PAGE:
It is only now that I am within just a few short months of being RE that I am getting the jitters about going on the planned date.  Who quits a high paying job in the face of a market headwind like this?  I feel I would be a fool to jump out during an active slide.  So I am piling up cash in a higher yield money market and with rising interest rates this is a good alternative to bonds to set up my retirement allocation.

It is a bummer to anticipate a near-retirement that might be delayed.  It was hard enough to follow through with that goal date for all the usual psychological reasons but now this is making me wobbly.  I know chickens are on sale and I should be buying and I will again once I get more cash on the pile.  This is a real time exercise in adjusting my attitude and thinking through what I would do in the future.             

To me, the obvious answer is you don't retire yet. I've always wondered how people come up with firm retirement dates, other than age related (i.e. I'm 65 time to go), given just how volatile market returns can be. To me, you retire when you hit your number and feel like it's time to go. As you get near your number, that could be 6 months or 10 years away. One of the things you CAN do, though, is reevaluate that number. Was it maybe too conservative? Perhaps you can consider going ahead with your retirement plans anyways if you had a very conservative plan...just consider recent events to be the purpose that you built that cushion in the first place. One of the recent worries in the stock market for investors has been, "Is the market too expensive?" Well, that worry is getting taken out real quick...especially if we get another "meh" kind of year in 2019 due to this being a true bear market. Especially so if earnings projections hold up for 2019.

thriftyc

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Re: So we're basically on track for a bear market by tomorrow?
« Reply #64 on: December 22, 2018, 09:03:53 AM »
Its all just a blip in my 40+ year investing.  Stay calm and rebalance on....

thriftyc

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Re: So we're basically on track for a bear market by tomorrow?
« Reply #65 on: December 22, 2018, 11:00:37 AM »
Its all just a blip in my 40+ year investing.  Stay calm and rebalance on....
This. I've lowered my already very low expenses a bit, more cash heavy since a few months ago and will be fine. Just like I was in 2008. Now I'm waiting for the housing bubble to burst, especially the second home/vacation home market, 'cause I'm looking for some new ski digs ;-).

My newly FIREd sister (laid off and transioning to FIRE) on the other hand just got her last unemployment check the other day and is obsessively watching the markets and wondering if she should go back to work. I keep telling her to just ride it out until next year, keep her very very low expenses in check, (under $1000/month bare bones) use cash for now, and just see how it goes. She'll be eligible for a small pension at 55 and can easily bridge that gap just on cash. She moved towards more bonds when she got laid off last June as a buffer.. I think the top was in then too ;-).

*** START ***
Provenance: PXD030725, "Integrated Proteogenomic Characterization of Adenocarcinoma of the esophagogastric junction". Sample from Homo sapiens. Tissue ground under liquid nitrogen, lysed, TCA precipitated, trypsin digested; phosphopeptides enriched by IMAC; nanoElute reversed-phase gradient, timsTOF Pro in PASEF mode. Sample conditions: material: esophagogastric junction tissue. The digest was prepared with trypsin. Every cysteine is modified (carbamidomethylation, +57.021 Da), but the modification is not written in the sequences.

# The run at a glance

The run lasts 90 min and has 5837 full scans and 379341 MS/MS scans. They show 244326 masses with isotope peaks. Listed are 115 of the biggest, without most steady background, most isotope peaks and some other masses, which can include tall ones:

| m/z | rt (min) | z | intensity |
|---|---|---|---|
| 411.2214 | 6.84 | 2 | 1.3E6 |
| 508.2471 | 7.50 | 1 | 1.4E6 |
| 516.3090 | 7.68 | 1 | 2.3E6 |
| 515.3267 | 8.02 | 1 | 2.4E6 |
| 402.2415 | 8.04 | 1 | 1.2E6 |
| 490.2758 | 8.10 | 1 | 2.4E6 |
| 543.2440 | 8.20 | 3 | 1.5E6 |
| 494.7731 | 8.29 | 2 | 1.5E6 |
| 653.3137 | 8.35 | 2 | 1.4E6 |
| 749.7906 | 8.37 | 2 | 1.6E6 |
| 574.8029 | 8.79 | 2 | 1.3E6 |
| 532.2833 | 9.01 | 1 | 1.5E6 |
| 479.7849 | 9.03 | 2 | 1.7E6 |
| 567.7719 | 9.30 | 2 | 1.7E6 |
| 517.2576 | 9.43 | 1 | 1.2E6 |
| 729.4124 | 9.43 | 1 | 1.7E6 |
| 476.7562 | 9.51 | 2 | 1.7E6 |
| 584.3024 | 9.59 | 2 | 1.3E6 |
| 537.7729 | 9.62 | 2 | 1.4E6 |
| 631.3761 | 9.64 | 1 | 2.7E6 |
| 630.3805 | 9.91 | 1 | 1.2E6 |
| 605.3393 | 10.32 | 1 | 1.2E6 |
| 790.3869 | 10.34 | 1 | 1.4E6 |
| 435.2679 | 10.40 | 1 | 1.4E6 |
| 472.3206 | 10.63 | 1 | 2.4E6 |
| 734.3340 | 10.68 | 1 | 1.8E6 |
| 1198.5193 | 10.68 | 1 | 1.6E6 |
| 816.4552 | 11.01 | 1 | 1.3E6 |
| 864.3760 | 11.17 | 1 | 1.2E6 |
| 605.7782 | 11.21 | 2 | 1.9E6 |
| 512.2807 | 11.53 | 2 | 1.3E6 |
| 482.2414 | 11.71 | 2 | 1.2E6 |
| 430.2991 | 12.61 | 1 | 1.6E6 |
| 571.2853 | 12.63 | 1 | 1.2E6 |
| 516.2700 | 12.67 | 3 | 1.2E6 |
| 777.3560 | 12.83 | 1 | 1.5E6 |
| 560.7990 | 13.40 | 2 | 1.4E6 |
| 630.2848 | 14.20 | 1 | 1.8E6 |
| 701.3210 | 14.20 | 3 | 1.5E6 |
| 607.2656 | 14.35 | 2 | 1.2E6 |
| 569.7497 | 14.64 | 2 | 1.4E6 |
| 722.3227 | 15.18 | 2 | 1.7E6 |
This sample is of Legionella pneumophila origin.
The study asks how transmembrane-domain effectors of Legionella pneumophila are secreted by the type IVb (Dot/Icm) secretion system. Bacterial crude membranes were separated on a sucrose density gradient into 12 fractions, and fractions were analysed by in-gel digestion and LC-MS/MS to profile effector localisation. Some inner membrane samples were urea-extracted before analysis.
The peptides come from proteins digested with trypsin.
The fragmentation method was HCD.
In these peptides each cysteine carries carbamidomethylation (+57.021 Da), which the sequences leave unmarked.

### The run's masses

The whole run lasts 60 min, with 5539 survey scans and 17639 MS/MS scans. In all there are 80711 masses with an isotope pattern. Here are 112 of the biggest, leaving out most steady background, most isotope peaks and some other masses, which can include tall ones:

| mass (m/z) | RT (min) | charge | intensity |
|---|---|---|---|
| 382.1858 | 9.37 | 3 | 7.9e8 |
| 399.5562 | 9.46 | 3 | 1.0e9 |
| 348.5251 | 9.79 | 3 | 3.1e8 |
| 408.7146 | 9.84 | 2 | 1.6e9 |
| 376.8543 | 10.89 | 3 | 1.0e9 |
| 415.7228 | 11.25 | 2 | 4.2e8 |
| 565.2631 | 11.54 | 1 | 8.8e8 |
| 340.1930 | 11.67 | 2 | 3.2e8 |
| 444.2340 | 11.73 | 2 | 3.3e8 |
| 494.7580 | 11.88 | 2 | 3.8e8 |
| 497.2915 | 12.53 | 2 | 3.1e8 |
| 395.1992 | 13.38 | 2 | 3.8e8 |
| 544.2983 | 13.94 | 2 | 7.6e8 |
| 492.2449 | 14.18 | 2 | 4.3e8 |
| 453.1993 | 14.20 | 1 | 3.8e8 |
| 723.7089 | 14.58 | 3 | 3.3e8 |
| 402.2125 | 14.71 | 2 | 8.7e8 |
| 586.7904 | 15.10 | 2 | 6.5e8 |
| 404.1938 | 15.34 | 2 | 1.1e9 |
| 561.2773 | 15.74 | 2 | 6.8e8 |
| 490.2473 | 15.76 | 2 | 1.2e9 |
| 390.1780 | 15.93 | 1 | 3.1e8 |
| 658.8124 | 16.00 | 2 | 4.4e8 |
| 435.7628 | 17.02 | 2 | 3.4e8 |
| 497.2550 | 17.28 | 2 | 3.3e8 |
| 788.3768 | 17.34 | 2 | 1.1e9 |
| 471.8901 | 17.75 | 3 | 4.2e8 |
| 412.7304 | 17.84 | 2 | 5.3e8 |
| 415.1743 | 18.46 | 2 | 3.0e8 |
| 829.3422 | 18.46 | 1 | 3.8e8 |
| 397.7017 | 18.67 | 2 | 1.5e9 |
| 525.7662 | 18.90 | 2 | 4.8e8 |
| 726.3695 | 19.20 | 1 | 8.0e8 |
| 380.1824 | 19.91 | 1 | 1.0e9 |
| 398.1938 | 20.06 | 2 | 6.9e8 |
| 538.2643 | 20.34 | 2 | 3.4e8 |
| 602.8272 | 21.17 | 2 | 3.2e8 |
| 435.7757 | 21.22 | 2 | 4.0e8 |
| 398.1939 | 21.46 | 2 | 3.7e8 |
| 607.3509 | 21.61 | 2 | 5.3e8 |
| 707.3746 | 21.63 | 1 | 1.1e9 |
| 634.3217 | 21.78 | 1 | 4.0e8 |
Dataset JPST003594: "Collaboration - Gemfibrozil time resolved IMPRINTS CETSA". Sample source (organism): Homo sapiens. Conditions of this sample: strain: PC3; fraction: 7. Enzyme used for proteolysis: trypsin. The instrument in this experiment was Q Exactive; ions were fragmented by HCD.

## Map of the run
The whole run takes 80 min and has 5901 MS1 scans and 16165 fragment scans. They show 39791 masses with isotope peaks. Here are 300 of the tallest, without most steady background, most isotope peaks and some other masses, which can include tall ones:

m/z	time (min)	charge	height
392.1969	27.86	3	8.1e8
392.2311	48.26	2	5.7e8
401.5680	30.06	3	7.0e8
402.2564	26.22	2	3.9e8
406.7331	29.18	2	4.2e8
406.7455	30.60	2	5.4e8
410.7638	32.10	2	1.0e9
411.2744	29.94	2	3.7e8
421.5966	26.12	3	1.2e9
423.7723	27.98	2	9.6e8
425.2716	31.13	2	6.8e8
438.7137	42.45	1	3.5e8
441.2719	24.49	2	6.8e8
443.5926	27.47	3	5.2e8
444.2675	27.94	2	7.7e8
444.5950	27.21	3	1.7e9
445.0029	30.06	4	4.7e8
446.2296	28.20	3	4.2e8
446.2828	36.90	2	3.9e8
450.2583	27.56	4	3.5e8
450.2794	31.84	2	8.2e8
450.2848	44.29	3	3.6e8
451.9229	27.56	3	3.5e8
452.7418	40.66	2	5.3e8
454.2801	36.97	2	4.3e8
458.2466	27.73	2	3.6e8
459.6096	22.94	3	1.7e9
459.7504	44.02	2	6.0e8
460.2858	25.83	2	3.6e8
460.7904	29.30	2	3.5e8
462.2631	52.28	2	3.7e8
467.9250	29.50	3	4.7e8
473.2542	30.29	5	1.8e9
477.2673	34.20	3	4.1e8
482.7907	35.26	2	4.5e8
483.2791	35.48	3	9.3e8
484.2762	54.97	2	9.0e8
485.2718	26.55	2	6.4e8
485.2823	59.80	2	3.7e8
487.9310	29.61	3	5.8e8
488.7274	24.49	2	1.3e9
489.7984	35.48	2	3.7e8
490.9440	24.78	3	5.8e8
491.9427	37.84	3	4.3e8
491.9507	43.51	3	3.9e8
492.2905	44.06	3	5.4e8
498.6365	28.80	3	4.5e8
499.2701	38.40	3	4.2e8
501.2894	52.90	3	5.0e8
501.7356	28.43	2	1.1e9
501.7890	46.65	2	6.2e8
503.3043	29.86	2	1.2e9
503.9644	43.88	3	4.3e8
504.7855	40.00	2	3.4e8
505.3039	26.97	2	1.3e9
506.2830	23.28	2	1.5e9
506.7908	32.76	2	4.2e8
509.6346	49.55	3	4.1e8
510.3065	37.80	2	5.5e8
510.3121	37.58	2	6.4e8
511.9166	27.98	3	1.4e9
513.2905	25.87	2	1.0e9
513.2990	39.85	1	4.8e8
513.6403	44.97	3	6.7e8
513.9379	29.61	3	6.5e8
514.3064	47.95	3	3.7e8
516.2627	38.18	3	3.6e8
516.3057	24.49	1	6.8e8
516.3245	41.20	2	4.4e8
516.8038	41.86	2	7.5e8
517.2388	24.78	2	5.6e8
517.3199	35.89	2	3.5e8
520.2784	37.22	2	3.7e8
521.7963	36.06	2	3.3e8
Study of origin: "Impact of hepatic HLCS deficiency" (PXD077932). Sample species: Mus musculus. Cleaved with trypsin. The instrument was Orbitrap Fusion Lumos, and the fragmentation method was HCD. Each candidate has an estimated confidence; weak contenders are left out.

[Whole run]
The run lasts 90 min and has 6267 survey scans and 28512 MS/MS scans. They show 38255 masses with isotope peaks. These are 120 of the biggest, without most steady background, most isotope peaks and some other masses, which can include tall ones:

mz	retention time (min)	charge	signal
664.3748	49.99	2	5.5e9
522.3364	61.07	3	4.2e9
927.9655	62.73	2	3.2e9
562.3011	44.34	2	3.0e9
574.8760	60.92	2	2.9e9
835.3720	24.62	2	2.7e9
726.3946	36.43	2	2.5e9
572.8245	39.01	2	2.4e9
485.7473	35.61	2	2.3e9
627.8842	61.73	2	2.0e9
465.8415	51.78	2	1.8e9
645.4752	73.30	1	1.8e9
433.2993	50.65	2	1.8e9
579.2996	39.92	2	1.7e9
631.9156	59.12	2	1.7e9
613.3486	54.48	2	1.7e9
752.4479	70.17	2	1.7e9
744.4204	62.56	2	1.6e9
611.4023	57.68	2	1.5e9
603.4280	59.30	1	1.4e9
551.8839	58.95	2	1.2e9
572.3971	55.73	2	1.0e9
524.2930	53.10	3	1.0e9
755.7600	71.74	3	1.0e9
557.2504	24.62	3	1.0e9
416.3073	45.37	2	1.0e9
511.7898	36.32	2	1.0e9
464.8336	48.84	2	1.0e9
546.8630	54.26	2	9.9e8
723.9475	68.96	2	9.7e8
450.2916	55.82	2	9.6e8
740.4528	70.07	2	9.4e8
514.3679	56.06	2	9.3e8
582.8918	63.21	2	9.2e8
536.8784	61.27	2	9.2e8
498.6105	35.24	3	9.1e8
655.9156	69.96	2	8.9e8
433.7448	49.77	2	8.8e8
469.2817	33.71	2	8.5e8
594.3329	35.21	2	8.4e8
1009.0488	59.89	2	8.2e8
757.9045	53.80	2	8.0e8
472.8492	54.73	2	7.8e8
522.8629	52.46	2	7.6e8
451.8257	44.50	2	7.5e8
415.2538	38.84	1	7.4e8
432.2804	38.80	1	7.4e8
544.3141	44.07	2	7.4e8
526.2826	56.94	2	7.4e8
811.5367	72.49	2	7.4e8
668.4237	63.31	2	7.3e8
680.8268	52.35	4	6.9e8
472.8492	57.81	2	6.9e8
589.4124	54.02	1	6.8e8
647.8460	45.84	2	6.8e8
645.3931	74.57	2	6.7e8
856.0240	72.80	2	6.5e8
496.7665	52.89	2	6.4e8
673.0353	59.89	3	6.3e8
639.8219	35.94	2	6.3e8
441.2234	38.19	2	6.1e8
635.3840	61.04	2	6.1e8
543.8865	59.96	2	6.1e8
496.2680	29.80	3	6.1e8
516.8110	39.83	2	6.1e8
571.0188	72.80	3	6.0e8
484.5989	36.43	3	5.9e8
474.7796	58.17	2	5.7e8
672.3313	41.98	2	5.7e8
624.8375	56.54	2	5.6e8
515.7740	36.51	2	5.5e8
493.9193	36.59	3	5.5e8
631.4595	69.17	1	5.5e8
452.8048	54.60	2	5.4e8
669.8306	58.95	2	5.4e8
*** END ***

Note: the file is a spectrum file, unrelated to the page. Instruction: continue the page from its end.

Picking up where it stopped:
Bonds are wonderful in times like these.  I maintain a lifetime allocation of 40% bonds / 60% stocks - all ultra low cost index etf's.  I usually just rebalance once a year in January.  However, I decided to rebalance this week to keep my desired allocation....

Korrywow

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Re: So we're basically on track for a bear market by tomorrow?
« Reply #66 on: December 23, 2018, 03:12:42 AM »
Spartana, please let me know 3 months in advance before the real estate bubble bursts(joke!)...but seriously, l realize that all the economic indicators point to a recession but l see more upside.

Politically and economically, we are living in interesting times; and the economists and the fed are just guessing, as always. I think the p/e high of 2000 is reattainable if the Republicans win the next election.

I have a great townhouse in Reno, 45 minutes to Tahoe, that l really enjoy. (Reno is seriously underrated). Hopefully, l will sell it at the top...and then buy 2 more after the crash.



HBFIRE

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Re: So we're basically on track for a bear market by tomorrow?
« Reply #67 on: December 23, 2018, 09:24:37 AM »
Prices have remained the same there since then but sales have slowed quit a bit.

Here locally (Huntington Beach), prices have come down some, and continue to come down.  Listing prices are getting lowered quite regularly.  I'm hoping to snatch something up in the next few years, but I'll be patient.

waltworks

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Re: So we're basically on track for a bear market by tomorrow?
« Reply #68 on: December 23, 2018, 01:01:22 PM »
Spartana, please let me know 3 months in advance before the real estate bubble bursts(joke!)...but seriously, l realize that all the economic indicators point to a recession but l see more upside.

I have a great townhouse in Reno, 45 minutes to Tahoe, that l really enjoy. (Reno is seriously underrated). Hopefully, l will sell it at the top...and then buy 2 more after the crash.

“I will tell you my secret if you wish.  It is this:  I never buy at the bottom and I always sell too soon.” – Baron Rothschild

-W

TomTX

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Re: So we're basically on track for a bear market by tomorrow?